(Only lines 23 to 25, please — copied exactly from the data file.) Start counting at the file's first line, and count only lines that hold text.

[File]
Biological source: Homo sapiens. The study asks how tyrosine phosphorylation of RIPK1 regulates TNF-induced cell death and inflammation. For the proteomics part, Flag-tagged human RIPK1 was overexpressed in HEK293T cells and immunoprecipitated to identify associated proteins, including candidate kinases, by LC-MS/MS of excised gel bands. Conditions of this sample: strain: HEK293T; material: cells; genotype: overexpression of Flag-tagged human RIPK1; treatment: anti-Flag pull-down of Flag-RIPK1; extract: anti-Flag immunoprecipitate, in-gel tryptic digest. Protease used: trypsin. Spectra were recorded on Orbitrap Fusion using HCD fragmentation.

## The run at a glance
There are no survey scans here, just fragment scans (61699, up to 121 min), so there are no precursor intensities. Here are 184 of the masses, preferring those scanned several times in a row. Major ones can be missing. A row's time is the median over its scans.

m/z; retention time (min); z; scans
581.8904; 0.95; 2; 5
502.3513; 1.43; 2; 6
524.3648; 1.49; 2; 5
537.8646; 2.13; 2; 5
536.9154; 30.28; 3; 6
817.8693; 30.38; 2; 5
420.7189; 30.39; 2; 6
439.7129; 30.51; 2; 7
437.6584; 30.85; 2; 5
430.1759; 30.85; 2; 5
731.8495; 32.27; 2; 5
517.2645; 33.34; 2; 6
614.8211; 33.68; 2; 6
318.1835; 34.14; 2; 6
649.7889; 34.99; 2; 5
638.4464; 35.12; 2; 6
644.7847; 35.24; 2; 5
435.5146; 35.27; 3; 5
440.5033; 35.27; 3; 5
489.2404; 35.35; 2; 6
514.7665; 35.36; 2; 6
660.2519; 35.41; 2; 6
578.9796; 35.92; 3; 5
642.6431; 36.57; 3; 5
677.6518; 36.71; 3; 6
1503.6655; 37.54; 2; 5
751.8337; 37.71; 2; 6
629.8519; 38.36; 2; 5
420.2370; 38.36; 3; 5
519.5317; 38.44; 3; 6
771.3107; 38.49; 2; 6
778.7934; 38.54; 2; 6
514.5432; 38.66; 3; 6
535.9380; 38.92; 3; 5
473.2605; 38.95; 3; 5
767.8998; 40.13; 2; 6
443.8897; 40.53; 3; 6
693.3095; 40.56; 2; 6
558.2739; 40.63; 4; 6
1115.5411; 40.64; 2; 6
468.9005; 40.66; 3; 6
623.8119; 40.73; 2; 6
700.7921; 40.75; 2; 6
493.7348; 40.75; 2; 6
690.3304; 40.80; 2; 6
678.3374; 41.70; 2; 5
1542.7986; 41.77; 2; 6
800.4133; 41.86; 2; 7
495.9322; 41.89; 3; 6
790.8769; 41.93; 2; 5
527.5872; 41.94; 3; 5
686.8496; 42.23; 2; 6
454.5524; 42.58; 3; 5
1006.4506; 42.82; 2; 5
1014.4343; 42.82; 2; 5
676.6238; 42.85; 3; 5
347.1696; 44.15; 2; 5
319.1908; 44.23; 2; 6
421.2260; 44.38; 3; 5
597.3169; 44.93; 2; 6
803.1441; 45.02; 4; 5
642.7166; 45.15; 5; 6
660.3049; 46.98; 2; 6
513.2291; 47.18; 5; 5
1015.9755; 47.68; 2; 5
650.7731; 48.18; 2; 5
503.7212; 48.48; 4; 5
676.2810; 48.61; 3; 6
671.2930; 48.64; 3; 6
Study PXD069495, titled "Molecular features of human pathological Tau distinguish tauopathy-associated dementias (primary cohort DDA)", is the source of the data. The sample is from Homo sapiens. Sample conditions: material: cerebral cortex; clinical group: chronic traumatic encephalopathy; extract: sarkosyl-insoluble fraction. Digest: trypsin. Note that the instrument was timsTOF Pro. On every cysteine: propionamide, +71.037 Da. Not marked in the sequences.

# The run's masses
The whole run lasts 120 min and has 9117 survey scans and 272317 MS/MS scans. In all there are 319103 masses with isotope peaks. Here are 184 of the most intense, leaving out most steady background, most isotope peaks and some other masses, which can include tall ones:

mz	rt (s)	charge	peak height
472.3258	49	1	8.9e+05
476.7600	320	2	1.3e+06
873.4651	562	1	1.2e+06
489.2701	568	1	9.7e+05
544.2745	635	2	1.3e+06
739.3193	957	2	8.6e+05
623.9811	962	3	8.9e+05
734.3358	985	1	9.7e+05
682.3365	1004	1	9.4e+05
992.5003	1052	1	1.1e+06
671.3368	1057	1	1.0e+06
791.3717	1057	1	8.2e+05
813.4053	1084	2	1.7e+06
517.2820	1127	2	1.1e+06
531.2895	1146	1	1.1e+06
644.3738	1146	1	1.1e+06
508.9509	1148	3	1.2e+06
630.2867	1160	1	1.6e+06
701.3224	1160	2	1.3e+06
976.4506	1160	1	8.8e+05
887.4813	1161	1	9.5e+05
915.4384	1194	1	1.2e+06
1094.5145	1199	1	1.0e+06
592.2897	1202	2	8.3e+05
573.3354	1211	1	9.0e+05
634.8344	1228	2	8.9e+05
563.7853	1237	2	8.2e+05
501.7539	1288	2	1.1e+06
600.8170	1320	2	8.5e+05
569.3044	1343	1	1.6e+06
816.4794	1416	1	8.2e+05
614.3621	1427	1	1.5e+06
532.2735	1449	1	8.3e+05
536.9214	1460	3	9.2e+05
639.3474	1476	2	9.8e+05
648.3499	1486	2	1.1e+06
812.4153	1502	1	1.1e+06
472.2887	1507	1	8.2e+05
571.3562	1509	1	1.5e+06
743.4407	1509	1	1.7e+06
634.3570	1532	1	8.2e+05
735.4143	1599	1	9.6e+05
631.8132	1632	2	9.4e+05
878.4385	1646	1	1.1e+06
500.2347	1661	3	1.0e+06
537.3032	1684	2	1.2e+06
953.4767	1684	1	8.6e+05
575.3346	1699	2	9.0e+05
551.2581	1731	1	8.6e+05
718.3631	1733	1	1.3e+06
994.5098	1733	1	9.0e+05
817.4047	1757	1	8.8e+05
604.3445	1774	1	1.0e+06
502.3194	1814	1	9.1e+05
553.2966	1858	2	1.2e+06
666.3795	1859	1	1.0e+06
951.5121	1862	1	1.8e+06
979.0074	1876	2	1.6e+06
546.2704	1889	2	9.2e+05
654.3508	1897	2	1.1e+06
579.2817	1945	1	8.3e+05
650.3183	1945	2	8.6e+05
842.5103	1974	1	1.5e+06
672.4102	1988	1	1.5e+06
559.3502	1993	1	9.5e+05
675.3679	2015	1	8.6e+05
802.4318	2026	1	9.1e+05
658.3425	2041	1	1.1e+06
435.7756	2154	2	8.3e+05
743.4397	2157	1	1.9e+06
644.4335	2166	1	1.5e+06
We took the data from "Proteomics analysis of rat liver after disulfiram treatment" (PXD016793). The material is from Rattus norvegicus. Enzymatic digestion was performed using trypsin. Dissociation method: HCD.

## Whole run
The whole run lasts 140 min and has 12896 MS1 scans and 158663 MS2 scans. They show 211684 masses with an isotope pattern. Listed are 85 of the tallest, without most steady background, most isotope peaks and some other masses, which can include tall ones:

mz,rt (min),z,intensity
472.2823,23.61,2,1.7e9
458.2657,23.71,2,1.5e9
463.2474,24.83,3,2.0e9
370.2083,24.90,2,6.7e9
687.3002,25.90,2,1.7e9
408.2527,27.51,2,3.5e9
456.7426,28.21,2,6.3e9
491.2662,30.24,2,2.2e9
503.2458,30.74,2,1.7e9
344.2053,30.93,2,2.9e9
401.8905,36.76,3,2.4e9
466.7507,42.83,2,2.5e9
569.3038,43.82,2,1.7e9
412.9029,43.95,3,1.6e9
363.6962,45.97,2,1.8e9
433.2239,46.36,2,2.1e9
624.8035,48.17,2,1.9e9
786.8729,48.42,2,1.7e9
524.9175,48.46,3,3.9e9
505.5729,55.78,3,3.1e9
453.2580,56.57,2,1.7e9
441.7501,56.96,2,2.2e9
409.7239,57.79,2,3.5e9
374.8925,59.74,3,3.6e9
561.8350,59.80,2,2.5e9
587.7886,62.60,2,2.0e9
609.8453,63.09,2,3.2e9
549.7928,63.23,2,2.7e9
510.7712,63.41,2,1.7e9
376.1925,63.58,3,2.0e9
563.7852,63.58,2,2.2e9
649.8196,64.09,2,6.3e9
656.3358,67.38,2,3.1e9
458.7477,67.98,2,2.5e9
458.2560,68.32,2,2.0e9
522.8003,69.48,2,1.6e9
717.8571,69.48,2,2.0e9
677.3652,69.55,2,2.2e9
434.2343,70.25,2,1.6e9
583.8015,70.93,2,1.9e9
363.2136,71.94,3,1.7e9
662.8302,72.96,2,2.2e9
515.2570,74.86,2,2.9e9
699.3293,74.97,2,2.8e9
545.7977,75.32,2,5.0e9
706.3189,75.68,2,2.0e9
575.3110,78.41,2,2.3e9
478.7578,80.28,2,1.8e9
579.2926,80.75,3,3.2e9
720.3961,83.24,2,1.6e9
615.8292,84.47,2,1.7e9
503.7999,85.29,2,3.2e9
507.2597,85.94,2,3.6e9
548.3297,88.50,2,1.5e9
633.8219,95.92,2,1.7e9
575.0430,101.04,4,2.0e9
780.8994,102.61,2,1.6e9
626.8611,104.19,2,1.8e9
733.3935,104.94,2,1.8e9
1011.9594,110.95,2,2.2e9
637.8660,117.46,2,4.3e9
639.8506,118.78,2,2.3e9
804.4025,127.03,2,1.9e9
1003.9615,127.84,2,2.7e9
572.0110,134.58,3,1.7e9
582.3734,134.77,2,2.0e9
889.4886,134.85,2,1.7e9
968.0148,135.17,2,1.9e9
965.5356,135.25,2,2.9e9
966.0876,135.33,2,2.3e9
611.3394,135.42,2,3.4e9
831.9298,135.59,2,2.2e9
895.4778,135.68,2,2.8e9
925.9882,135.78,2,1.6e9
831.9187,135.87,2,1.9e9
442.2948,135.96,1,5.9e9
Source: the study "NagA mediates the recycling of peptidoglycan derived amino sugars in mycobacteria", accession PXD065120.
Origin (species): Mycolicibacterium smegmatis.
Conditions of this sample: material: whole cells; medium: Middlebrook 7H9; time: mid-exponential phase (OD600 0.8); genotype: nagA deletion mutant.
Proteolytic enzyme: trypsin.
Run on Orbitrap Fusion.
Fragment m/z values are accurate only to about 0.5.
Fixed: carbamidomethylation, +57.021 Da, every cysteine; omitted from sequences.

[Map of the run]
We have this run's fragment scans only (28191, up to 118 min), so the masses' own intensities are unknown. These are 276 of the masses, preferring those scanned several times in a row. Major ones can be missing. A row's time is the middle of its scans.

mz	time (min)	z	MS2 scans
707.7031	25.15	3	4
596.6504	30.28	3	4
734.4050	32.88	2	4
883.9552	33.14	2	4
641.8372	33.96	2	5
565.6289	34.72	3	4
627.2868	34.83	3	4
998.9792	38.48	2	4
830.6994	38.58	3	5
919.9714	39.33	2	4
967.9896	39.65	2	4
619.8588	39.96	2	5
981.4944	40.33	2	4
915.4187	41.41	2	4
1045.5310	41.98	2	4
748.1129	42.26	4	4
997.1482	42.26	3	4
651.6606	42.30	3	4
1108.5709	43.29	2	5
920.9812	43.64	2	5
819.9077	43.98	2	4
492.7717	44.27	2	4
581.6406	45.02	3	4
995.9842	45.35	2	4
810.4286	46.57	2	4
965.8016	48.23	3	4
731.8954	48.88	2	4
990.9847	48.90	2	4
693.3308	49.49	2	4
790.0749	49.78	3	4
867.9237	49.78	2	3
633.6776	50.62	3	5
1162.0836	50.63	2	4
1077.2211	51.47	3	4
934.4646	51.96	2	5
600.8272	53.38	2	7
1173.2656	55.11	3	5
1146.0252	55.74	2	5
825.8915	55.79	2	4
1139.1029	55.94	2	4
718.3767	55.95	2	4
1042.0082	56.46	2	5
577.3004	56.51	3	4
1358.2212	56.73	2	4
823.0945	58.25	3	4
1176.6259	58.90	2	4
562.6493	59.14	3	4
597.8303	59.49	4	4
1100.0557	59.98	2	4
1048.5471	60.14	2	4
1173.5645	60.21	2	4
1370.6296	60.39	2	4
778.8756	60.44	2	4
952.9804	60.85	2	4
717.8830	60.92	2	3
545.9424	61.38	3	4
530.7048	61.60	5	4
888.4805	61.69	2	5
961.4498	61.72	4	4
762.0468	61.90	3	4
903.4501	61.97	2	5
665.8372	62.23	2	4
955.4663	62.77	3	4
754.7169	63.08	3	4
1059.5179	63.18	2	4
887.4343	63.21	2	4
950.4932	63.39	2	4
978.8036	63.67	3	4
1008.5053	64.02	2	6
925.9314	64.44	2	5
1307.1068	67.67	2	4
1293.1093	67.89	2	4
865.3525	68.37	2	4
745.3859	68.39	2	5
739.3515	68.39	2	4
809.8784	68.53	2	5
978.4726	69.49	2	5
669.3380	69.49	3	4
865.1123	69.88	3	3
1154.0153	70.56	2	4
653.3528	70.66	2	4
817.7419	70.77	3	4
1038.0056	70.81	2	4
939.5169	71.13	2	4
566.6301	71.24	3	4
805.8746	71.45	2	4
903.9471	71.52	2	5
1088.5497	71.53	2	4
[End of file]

440.5033; 35.27; 3; 5
489.2404; 35.35; 2; 6
514.7665; 35.36; 2; 6